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Keep up the pressure – Update on the Immigration Bill

The Lords sent back to the Commons their amendments (again), and that means the Commons are left to consider;

1) Lord Ramsbotham’s 28 day judicial oversight amendment

2) Baroness Lister’s 72 hour time limit on the detention of pregnant women amendment (Note, the conversation is no longer about absolute ban on detention of pregnant women.)

3) Lord Dubs amendment on taking in unaccompanied children who are stranded in Europe to the UK.

You can find more details here.  The document explains which amendments were sent back to the Commons and why the Lords did that.

The Immigration Bill goes back to the Commons on Monday 9th May.

While all the attention is, perhaps rightfully, on the Dubs amendment (taking in unspecified number of unaccompanied children who are stranded in Europe to the UK), these two detention related amendments also need the support of MPs.  STOP PRESS: this has now been won to some extent see the Government statement on 4th May here.

Therefore, in the meantime, City of Sanctuary supporters should be asking their MPs  to back the 28 day judicial oversight amendment; compared to the government’s six-month judicial oversight amendment, it provides much stronger scrutiny over the Home Office’s use of detention (though it falls short of being a time limit).  The content of the Detention Forum briefing  is still relevant.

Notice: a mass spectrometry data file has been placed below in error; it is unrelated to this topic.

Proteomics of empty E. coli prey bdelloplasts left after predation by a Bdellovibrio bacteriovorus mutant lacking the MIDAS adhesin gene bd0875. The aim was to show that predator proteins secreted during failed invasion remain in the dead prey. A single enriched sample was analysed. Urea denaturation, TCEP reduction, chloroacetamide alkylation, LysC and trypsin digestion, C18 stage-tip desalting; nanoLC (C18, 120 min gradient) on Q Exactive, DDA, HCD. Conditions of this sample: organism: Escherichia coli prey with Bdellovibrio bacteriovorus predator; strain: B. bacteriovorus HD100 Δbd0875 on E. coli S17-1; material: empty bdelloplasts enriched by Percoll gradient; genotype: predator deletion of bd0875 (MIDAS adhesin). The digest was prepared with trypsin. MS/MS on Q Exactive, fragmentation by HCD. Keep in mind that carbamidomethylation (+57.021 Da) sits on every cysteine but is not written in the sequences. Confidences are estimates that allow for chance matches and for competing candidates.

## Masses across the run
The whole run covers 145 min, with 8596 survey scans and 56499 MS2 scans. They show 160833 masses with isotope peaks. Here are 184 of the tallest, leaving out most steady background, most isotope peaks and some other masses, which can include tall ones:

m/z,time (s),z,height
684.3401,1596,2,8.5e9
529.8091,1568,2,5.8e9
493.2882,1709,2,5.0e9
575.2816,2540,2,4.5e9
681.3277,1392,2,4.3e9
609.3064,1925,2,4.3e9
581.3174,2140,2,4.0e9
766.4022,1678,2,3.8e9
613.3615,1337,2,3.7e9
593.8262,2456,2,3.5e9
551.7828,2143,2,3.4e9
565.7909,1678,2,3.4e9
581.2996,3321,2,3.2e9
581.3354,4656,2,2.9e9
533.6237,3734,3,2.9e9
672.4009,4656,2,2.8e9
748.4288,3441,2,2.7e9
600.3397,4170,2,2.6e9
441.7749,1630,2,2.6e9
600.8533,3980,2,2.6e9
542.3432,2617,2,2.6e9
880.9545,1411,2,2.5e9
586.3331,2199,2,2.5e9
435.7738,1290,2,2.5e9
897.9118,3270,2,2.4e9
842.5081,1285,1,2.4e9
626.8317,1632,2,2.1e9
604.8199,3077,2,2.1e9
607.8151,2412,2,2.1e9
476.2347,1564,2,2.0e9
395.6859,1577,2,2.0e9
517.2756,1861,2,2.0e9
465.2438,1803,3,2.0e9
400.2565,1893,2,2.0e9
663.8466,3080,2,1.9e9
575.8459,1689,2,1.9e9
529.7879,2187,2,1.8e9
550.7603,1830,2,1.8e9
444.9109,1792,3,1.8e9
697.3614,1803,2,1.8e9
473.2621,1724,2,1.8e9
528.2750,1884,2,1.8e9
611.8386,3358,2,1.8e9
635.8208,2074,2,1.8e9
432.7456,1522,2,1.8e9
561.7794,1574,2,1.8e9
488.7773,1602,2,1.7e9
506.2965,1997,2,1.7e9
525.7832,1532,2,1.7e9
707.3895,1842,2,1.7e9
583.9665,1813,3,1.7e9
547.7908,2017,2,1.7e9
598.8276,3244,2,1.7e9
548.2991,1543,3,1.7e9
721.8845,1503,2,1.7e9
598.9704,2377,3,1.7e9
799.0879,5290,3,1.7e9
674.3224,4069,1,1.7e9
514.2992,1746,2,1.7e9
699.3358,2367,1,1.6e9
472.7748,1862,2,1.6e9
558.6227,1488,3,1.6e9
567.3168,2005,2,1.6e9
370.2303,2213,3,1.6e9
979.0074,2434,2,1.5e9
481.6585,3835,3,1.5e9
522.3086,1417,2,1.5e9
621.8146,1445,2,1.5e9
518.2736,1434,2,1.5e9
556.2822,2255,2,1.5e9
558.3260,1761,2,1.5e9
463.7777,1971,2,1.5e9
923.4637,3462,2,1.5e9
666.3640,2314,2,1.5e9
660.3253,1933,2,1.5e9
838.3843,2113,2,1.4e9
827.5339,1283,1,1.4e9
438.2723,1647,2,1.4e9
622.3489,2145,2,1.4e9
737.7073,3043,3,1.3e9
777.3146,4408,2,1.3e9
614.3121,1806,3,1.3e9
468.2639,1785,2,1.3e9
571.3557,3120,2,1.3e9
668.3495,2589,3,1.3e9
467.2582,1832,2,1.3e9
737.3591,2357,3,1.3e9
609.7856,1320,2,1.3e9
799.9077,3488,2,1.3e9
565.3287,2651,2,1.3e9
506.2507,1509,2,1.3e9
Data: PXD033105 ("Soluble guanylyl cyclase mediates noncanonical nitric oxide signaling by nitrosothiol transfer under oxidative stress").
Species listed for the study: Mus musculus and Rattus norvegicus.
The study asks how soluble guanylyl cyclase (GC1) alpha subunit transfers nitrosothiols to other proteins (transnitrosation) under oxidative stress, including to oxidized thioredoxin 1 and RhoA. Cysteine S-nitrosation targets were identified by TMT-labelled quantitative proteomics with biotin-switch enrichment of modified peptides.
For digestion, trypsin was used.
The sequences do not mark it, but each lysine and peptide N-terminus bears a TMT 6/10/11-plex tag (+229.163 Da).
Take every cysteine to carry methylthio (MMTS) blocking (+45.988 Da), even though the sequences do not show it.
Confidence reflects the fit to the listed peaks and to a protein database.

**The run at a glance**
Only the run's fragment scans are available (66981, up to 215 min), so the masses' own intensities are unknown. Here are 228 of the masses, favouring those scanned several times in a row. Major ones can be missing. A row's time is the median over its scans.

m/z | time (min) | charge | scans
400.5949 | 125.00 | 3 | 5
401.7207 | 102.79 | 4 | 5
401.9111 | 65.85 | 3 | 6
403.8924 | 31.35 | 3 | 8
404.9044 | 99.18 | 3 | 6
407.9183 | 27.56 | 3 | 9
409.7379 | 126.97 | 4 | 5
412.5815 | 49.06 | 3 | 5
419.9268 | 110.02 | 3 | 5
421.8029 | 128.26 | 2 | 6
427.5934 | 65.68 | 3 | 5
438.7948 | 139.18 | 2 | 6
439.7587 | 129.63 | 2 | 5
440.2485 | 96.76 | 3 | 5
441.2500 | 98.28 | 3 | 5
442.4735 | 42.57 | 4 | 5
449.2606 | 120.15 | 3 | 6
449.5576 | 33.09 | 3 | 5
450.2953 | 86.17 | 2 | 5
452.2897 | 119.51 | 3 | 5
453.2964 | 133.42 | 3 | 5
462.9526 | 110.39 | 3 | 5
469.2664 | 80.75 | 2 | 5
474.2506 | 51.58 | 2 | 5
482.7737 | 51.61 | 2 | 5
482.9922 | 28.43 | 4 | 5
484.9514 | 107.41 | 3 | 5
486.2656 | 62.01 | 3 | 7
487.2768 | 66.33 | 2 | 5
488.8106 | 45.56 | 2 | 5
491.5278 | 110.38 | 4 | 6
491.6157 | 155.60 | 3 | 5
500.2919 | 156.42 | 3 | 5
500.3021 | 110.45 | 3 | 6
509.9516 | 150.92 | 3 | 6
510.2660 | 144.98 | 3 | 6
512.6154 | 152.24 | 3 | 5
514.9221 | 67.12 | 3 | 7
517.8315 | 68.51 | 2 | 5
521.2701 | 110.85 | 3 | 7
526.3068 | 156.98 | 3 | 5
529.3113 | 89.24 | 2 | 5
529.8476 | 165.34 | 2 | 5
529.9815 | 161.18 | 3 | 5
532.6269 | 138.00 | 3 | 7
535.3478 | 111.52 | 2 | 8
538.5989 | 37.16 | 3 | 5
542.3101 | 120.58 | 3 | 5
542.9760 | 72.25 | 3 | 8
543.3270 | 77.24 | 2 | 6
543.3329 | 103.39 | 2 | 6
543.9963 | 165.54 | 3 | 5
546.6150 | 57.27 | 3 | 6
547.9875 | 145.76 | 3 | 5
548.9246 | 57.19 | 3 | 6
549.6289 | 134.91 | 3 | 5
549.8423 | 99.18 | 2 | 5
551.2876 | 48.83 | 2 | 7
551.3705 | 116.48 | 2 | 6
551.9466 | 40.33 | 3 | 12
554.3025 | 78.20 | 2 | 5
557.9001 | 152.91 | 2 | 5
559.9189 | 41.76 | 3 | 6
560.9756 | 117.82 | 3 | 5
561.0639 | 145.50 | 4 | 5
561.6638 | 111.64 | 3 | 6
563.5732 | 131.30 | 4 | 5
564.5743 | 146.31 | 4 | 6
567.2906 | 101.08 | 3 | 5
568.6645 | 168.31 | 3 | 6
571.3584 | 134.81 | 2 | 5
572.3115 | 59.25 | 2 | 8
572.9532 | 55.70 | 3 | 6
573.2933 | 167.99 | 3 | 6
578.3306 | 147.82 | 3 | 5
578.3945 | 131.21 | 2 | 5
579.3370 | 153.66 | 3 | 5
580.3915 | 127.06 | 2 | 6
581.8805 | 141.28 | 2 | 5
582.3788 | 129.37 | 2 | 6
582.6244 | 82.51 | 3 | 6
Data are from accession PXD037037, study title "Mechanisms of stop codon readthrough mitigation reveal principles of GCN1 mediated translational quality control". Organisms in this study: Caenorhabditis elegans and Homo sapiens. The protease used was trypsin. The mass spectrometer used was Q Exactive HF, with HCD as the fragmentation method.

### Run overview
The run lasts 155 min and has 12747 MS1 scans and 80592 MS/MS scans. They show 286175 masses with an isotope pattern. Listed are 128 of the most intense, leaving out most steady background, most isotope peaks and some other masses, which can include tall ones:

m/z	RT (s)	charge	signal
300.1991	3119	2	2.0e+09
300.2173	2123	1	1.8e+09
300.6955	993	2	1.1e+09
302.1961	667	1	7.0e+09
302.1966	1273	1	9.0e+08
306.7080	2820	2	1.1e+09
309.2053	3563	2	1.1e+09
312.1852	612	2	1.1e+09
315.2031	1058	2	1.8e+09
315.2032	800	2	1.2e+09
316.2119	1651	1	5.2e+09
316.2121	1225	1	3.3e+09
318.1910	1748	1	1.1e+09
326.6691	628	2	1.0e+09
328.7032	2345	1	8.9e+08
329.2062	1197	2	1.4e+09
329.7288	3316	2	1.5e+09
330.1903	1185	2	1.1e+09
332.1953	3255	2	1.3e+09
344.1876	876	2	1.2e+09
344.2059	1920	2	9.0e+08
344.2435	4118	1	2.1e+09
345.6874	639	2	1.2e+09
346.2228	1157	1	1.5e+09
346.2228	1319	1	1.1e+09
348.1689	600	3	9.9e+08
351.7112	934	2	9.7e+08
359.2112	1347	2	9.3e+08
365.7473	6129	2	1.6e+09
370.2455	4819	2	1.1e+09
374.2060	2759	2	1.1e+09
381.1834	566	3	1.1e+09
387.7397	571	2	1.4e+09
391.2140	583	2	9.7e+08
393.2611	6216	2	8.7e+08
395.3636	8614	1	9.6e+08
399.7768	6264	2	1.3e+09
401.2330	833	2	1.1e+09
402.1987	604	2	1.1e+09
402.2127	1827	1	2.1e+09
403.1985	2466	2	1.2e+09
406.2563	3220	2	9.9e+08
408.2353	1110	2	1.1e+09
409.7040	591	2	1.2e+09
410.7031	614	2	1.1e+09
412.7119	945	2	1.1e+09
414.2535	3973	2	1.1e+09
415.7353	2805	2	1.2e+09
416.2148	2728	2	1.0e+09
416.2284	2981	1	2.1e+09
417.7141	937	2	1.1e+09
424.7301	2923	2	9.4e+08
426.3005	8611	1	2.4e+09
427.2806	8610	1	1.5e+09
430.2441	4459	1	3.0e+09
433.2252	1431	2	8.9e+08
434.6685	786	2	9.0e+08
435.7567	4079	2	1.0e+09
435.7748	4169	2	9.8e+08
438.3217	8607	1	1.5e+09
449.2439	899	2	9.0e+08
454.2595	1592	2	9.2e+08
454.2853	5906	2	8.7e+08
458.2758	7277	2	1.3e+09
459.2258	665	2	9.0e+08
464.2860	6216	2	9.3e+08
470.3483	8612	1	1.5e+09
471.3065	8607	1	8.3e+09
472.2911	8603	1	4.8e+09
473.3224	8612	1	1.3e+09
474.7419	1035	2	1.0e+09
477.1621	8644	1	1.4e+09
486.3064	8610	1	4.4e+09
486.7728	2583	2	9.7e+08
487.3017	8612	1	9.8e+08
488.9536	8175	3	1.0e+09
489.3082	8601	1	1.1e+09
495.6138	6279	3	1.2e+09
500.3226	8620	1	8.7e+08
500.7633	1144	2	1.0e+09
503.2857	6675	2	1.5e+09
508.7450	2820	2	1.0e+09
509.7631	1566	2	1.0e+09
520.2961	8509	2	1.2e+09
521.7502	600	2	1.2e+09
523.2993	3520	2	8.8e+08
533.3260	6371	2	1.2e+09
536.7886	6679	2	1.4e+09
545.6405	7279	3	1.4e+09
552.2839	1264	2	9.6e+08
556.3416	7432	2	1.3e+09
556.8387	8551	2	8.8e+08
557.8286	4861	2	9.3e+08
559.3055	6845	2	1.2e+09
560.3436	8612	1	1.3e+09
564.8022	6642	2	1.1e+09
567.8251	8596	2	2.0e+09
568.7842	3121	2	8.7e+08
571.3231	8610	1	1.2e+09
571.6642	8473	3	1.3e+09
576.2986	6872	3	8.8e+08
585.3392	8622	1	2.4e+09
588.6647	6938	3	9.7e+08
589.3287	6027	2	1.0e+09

You can also read the transcript of what the Lords said about these amendments here.

The Detention Amendments are of great importance, even if they do not go far enough. This is especially in the light of the whole Immigration Bill –  all other clauses which no longer attract any meaningful attention of anyone – is here to stay long-term, even after the end of current “crisis” in Europe, to shape our landscape.

They include implementation of “deport first, appeal later” rules for a wide range of cases, restrictions on right to rent based on individuals’ immigration status, increased surveillance over access to essential services, new types of criminalisation including working without a permit or driving while staying in the UK irregularly.

Here too are other organisations’ blogs, which provide more background information.

Right to Remain – Let the light in: ask your MP to back judicial oversight of immigration detention

Detention Action – Lords defeat the Government again over detention